Thinking of it as a game actually makes it a lot easier. You just follow arbitrary rules and then you can "win" a tenured position somewhere, or a grant. This is not a about truth, it is just playing by the rules.

Depending on your position and your time and your research interests you may spare some time for the real research, even maybe finding some overlap between the real research and the game. This then rewards your inner truth seeking self. And is of course a lot more fun than the other part.

  • 5
    This is much the same point of view that also causes e.g. the political system of China to continue. Sure you could argue that it's ok, the system kind of works... but then, clearly there has to be some point where it just crosses into the unethical. Commented Jun 8, 2023 at 15:27
  • 4
    In particular, if that career-game actively prevents sensible&correct research from being conducted (or at least from getting a voice) then surely one should question whether it's justifiable to keep playing. Commented Jun 8, 2023 at 15:34
  • 2
    @leftaroundabout Sure, but being in academia and fighting the system will probably make your life miserable. Unless, of course, you are tenured. There are indeed some professors who stopped caring about what people expect from them from the point the reached tenure. And, to be clear about this, "the system" still produces a lot sensible research. Commented Jun 8, 2023 at 15:38
  • Even if you play the game "right," you can still lose. I'm not disagreeing with you, just pointing it out.
    – cgb5436
    Commented Jun 9, 2023 at 3:34

I'm a postdoc so perhaps not senior or wise enough yet to post, but I didn't see answers I liked so much so I'm posting anyway.

Step 0: You pack up your troubles with you. @akhmeteli makes an important point, but perhaps too subtly for my taste. The OP has identified that there are certain unattractive aspects of the peer-review process, and these seem to be more "cultural" (I would say) than "structural" in the sense that if only we had a better batch of people --- I would prefer to say a better culture of research, better norms particularly --- then the peer review process would be more pleasant and less petty. A significant minority of posters have suggested that, well, sounds like OP should go into industry -- I say, not so fast! Industry could be just as bad if not worse. There is a saying: "You pack up your troubles with you." I don't take this to be a question about staying in academia or not.

And then OP actually doesn't mention quitting academia and suggests in the post that they are relatively well-established (i.e., not at a fork in the road where staying in academia is concerned). I do have a friend who quit academia for reasons along these lines (he and I had a cathartic conversation about how the problem was ego, which is very relevant to this question in my estimation, but that's somewhat beside the point).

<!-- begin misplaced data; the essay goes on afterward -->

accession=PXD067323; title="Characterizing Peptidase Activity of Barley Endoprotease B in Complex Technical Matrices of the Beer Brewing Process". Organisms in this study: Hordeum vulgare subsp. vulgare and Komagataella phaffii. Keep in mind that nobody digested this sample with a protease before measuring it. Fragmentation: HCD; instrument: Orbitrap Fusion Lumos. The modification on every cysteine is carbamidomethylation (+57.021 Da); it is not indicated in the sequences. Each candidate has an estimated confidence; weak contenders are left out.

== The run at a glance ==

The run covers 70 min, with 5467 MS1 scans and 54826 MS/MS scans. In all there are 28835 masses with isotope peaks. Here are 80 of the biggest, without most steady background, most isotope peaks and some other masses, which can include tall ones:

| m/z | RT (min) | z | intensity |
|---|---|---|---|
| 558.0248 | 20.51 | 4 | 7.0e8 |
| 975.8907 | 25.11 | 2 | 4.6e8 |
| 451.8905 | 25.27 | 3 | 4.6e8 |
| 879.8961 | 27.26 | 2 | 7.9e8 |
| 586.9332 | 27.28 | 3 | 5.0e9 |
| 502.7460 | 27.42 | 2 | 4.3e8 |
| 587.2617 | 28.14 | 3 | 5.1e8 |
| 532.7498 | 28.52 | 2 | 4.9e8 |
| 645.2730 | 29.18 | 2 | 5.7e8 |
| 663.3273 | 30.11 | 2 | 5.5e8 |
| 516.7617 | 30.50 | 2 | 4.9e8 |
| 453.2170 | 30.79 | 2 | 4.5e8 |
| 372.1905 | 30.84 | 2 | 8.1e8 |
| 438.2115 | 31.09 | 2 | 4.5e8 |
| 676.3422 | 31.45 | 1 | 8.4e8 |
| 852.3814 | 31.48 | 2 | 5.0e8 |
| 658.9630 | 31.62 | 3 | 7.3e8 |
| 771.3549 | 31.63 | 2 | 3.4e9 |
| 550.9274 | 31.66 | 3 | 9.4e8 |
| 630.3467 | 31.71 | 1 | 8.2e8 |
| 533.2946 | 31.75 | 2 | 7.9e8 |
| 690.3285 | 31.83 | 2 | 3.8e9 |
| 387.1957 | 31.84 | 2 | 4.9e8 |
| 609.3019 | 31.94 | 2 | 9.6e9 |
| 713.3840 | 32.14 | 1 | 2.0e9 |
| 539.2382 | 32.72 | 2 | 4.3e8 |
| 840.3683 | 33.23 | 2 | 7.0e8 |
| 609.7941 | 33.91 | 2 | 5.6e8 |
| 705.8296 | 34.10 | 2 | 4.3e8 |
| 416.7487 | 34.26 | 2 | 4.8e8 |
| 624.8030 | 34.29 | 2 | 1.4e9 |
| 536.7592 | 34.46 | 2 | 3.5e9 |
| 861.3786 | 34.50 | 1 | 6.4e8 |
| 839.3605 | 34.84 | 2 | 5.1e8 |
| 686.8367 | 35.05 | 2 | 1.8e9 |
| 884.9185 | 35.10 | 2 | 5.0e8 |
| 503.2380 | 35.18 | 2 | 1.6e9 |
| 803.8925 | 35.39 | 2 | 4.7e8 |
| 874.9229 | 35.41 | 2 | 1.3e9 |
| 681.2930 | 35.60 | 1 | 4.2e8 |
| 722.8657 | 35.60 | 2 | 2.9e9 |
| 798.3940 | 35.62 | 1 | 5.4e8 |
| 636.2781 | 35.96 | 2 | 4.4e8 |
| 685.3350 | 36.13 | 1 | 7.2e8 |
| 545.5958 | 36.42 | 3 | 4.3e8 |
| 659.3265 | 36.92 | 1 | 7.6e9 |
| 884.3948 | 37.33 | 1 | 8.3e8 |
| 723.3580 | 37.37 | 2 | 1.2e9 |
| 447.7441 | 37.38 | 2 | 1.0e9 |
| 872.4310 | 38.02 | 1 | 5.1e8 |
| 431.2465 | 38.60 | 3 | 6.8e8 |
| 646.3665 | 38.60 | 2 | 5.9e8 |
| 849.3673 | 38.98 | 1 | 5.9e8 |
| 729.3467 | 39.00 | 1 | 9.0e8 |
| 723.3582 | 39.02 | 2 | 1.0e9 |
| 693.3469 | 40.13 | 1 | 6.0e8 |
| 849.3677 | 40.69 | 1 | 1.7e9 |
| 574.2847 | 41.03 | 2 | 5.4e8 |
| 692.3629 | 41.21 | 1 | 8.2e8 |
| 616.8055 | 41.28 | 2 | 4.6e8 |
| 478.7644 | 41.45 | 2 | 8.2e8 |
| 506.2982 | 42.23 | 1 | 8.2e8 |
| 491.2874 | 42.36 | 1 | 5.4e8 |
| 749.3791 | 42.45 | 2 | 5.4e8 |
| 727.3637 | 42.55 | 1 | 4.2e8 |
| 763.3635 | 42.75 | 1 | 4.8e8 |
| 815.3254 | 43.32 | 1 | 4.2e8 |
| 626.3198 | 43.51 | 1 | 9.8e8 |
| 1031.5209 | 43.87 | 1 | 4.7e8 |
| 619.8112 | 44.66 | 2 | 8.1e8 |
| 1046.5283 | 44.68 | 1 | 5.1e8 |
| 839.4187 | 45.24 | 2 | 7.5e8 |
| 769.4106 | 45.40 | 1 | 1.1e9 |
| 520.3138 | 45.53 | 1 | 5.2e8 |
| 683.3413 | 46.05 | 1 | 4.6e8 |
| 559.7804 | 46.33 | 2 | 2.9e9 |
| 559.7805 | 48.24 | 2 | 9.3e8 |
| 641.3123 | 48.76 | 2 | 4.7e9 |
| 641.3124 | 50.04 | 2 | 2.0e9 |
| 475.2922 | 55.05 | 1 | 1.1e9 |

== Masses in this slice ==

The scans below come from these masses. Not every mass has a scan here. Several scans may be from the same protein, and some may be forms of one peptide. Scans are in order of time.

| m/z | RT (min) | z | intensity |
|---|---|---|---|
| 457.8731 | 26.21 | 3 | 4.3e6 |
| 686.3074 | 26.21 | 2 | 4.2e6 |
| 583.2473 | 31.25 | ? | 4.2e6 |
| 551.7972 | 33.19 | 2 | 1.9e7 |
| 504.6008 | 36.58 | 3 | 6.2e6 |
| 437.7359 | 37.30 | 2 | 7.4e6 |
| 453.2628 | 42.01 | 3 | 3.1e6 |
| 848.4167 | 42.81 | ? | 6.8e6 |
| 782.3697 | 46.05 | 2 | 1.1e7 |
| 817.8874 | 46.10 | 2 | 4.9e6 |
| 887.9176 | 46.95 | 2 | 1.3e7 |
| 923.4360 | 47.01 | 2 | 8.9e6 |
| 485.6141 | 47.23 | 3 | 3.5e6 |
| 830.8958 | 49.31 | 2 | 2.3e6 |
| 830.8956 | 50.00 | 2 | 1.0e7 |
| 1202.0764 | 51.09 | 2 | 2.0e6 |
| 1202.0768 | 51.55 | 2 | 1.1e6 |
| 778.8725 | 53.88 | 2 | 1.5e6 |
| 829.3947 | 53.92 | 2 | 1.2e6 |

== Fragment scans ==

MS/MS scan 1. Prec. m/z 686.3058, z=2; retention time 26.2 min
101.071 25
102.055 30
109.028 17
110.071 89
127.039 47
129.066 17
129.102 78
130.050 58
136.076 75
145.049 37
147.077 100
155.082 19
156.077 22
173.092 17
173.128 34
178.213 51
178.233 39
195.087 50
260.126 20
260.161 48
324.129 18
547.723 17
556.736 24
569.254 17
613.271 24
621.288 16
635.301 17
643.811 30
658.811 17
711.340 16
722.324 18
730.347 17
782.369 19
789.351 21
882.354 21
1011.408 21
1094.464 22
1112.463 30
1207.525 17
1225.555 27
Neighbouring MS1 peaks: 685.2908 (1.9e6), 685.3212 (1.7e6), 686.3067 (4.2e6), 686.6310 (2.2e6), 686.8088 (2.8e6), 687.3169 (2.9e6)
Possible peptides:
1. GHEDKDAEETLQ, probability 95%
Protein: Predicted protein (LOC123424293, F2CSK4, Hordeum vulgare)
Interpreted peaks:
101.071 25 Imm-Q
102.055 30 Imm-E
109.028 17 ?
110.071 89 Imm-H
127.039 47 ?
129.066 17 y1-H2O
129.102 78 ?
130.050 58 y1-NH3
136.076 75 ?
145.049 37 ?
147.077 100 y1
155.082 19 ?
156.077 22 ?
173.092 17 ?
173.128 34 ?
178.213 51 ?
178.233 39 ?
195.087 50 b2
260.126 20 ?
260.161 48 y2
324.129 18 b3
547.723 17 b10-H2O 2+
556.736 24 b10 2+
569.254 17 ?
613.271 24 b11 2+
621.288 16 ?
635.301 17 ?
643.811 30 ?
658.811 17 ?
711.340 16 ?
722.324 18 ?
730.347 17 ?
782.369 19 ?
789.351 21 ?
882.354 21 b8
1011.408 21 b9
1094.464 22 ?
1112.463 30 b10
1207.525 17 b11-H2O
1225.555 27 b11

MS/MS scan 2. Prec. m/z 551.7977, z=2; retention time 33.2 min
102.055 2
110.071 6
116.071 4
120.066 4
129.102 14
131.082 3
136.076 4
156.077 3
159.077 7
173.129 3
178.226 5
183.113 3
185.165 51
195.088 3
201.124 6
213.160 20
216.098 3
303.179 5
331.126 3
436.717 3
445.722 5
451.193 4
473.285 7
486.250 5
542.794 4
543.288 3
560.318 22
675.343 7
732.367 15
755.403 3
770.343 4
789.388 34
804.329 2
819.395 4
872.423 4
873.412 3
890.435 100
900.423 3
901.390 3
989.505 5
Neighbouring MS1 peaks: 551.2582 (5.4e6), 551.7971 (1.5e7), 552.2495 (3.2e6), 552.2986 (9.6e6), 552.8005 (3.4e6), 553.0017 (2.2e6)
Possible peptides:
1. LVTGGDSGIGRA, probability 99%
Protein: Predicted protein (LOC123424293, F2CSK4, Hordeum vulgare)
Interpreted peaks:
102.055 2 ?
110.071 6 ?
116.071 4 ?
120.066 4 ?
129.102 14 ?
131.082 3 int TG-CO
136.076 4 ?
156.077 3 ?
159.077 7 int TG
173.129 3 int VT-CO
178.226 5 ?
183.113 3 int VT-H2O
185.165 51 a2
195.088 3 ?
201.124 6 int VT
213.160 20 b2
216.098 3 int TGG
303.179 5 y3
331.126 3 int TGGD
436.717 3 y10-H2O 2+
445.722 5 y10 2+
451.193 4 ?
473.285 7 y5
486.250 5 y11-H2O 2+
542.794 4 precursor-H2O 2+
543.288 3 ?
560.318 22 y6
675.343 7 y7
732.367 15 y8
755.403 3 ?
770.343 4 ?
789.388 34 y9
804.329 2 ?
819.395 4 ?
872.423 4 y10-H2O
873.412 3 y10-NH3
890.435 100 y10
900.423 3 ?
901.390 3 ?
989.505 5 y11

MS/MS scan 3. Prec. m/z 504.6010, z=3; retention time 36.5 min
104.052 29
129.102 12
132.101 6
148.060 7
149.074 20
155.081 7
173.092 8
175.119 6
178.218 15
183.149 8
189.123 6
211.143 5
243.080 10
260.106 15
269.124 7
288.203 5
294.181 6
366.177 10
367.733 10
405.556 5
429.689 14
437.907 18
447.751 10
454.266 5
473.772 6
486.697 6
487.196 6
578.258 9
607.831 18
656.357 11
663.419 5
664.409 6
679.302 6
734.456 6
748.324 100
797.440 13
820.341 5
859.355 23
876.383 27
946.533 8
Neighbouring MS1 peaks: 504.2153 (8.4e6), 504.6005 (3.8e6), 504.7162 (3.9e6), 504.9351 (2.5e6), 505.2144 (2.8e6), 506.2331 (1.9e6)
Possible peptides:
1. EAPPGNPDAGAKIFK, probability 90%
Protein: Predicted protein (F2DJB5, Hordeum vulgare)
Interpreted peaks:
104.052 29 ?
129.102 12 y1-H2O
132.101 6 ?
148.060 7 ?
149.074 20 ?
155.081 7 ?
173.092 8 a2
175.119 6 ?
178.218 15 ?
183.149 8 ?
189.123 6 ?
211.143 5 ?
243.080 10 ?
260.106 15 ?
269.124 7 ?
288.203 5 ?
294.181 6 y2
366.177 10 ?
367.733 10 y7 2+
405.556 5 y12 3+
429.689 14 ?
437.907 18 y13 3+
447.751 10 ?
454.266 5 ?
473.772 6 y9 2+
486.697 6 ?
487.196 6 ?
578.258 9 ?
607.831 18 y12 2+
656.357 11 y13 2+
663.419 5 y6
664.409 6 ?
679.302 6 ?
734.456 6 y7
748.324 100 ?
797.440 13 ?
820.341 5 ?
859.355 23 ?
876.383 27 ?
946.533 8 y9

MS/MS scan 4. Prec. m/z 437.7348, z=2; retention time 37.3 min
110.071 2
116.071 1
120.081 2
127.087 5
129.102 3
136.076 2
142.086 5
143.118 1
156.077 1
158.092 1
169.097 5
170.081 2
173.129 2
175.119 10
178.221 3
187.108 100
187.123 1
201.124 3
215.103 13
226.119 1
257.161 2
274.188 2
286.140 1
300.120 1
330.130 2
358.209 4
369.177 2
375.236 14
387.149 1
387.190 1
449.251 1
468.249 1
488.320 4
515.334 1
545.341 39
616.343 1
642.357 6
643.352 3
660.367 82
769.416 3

Key issue: people are only human. It's interesting the OP says "I hate my peers," not "I really dislike/resent the way peer review is conducted" or something along those lines. I am not trained in psychology, but my understanding is the statement "I hate group X" functions to dehumanize -- or, more relevantly, distance oneself --- from that group. Here's my point: nowhere in the post does the OP acknowledge that they, too, engage in some similar behaviors.

Are the OP's hands really completely clean here? Or, better question: does the OP not realize that they probably also do some similar things, if not in research, then in other aspects of their life? Or perhaps it is a matter of degree and not kind...? So I could say "I hate robbers, they're so low," but then I have been known to download pirated media online... which might not be robbery per se, but it is a kind of stealing.

So I would try to reframe this less about "I hate these people" and more about "Sometimes we are responding to incentives or our egos in ugly ways" (keyword: we) or, at a higher level, "I wish we had a culture that was more idealistic/highminded/principled/generous/understanding/fill-in-the-blank..."

Step 1: They are just as human as the OP. We all have egos. I see what the OP is describing and a lot of it is about ego. For instance, the part mentioning "incremental results": only the reviewer's work is interesting, the author's work is merely incremental. That's ego --- it's also an example of cognitive bias: seeing what you want to see.